They told him to present himself as less arrogant and cocky. This time, he stands in the center of the stage of the elegant Maxxi Auditorium in Rome to present the book Avanti (“Ahead”), already widely anticipated by the newspapers. And the first thing he admits is “we were wrong.”
But immediately he adds “the communication”: The most he admits is his mistakes in speech, not in facts. He was wrong “in proposing a cultural revolution as the one we have (partially) carried out with a communication style that is closer to a supermarket ad than a political project.” In short, he is sorry he looks “more like the salesman than the statesman,” but he has nothing to regret about “the reforms we have really made. Many well done, some not so much,” but the problem was the “destructive counter-narrative.”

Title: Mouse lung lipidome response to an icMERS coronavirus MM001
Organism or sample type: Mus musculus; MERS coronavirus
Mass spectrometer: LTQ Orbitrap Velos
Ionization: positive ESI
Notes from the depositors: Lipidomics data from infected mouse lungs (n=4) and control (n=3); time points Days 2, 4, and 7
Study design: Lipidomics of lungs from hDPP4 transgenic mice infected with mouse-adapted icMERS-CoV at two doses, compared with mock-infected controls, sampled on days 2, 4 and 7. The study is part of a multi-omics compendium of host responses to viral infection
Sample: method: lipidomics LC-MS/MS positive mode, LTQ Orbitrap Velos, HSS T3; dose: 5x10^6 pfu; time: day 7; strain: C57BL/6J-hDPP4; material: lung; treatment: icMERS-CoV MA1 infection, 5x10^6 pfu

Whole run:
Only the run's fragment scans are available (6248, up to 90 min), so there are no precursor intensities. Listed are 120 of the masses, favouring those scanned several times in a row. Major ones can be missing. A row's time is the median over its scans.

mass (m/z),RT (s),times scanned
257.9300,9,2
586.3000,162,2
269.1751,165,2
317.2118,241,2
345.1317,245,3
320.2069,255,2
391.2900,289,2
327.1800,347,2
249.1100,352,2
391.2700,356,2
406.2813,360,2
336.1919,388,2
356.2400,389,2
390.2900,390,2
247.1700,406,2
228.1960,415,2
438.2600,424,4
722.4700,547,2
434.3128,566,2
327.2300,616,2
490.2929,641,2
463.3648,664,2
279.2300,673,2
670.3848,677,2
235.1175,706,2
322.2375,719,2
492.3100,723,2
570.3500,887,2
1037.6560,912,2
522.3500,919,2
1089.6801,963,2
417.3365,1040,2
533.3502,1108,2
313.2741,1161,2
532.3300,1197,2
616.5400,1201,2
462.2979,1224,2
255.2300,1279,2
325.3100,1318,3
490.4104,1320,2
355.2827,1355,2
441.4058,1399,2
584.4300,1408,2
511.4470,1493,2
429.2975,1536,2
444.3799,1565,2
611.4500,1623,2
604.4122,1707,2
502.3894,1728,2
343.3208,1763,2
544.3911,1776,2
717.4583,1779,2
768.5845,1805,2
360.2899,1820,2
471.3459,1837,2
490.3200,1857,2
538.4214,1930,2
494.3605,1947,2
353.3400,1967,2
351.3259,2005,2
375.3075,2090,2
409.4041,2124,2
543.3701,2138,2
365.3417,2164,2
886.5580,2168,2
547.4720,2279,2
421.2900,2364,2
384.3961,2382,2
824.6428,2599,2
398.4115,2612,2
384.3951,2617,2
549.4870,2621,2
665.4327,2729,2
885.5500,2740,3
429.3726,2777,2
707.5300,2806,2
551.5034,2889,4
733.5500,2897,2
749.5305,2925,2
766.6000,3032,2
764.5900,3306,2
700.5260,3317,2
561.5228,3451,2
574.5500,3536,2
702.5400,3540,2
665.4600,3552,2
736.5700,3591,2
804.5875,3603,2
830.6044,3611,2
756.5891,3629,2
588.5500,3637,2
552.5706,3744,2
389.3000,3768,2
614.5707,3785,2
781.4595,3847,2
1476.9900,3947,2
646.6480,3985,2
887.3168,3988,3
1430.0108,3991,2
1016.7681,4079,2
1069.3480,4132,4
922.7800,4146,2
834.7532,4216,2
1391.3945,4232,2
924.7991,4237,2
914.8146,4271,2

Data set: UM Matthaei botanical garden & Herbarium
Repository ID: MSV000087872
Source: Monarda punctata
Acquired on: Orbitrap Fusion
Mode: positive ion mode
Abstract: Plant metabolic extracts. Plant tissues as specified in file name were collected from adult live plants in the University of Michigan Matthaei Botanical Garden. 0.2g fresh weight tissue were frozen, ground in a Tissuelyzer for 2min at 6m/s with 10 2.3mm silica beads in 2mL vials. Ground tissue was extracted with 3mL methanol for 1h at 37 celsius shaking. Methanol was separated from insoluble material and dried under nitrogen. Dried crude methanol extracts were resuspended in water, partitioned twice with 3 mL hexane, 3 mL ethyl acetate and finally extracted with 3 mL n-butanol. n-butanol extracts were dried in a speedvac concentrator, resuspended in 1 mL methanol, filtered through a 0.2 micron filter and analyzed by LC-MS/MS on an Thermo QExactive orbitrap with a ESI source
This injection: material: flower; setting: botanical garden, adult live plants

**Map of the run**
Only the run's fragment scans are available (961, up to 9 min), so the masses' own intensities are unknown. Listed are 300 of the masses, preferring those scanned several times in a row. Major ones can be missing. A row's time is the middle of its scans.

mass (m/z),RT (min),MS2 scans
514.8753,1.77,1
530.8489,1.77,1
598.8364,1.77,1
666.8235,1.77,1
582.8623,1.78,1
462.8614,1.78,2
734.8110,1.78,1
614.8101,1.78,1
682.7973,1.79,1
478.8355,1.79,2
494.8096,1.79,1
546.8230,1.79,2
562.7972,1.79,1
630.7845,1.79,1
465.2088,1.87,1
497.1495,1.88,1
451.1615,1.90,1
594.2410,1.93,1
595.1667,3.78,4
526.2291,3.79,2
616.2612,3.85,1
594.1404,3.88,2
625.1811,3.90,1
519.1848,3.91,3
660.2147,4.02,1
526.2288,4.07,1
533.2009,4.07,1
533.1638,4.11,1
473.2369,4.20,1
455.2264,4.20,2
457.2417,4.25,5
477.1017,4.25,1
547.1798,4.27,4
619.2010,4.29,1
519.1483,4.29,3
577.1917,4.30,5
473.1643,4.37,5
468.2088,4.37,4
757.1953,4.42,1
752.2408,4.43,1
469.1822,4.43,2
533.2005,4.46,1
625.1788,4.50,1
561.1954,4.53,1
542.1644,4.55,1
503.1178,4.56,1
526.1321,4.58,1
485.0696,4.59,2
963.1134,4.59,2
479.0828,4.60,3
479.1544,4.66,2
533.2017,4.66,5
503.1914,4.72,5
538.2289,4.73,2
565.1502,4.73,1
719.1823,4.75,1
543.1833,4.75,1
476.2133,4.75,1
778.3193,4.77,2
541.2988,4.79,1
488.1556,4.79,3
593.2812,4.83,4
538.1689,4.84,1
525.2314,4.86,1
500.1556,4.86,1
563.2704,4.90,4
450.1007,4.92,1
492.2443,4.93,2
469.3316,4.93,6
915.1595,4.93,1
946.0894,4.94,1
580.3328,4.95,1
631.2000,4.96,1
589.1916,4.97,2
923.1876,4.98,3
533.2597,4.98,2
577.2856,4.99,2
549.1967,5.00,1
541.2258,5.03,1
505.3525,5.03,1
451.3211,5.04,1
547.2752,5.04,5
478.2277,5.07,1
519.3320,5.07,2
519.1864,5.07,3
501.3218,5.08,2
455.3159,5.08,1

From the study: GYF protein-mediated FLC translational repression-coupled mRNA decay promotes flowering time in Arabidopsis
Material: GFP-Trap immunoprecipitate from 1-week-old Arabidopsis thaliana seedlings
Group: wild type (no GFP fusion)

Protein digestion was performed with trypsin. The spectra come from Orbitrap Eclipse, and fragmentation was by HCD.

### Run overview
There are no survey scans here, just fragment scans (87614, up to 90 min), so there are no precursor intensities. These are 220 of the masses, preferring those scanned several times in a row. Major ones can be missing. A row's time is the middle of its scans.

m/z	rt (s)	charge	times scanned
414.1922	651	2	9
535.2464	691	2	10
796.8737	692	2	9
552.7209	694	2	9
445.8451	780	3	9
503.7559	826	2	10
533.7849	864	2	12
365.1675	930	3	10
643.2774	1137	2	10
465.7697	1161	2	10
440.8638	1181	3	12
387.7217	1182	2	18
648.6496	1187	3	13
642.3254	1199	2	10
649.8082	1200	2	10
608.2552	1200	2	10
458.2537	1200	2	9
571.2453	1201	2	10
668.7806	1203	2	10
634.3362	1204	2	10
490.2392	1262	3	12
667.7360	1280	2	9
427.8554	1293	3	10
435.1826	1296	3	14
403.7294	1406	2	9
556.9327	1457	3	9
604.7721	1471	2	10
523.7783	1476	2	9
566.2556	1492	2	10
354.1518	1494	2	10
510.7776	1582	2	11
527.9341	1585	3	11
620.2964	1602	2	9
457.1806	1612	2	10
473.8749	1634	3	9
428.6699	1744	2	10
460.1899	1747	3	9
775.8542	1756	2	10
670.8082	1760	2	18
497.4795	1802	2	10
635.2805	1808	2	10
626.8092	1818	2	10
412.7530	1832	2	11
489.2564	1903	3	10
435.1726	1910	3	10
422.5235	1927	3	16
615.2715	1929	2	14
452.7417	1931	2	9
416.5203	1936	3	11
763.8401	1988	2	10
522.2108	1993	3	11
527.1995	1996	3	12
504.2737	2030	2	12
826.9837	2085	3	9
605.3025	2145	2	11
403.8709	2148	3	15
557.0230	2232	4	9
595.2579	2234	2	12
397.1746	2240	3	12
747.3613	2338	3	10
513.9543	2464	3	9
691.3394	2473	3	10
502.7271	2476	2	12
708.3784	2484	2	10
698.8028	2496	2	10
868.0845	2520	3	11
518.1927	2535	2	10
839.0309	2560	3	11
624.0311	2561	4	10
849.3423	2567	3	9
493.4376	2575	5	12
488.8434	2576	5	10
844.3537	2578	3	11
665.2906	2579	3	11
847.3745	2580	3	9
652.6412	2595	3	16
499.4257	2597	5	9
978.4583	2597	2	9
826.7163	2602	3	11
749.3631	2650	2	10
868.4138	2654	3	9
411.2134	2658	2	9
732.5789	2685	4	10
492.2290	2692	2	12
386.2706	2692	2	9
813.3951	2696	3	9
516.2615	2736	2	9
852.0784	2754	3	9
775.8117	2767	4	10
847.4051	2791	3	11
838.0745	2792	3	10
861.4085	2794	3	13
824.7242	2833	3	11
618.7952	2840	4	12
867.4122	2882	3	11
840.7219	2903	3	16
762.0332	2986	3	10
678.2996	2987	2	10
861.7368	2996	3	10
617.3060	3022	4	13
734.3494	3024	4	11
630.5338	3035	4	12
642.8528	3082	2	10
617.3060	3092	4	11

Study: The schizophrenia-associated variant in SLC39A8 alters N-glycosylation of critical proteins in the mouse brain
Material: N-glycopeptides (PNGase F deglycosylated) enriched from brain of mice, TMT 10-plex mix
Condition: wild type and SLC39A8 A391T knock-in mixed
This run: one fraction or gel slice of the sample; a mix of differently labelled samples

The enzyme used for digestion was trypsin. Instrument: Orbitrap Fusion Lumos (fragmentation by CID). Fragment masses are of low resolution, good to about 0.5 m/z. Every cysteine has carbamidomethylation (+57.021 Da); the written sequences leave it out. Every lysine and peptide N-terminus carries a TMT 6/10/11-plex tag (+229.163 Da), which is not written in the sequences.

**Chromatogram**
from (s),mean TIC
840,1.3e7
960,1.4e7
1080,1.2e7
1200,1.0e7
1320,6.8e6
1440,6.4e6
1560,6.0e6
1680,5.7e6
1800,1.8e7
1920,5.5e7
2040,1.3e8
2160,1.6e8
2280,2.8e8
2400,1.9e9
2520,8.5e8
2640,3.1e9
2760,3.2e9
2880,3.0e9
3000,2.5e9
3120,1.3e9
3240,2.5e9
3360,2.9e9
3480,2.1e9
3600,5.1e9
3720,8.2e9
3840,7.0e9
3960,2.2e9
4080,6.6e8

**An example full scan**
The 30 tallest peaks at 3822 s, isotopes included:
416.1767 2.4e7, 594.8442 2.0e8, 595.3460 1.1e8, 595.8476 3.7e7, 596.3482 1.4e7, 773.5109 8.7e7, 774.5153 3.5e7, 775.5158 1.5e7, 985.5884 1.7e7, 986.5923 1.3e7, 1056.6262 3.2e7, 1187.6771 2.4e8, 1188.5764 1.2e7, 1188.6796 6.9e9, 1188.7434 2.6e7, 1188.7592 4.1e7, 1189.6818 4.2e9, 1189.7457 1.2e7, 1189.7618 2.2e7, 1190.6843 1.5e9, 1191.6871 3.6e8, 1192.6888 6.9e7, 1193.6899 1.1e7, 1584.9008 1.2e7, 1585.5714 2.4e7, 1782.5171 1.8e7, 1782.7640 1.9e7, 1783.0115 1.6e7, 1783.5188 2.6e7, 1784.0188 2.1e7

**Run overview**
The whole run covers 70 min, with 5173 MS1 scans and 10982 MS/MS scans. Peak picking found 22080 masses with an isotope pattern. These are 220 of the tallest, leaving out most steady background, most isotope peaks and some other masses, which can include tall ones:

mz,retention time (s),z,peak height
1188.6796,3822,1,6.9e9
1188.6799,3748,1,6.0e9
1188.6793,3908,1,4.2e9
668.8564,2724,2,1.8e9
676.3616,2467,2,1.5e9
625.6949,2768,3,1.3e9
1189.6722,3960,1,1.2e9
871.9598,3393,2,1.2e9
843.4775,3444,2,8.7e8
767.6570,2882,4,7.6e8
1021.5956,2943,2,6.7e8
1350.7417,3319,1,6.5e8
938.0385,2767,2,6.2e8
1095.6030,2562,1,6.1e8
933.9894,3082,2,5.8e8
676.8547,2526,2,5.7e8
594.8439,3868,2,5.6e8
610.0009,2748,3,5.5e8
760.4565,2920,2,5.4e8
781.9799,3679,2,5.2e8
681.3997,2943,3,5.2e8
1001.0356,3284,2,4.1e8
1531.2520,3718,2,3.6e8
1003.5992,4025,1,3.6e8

Renzi wanted the first public launch dedicated to the press. “Just for you,” he squeaks, offering it to reporters. But “you” is scarce. It is a half empty room. Even the ordinance retinue is undefended; there they are Richetti, Rosato, Bonafé, Bonifazi, etc. — but the congressmen excused themselves; votes are being carried out in the chambers. Some new entry of the secretariat navigates in the first row among empty seats. And for the first time, many reporters did not bother to attend.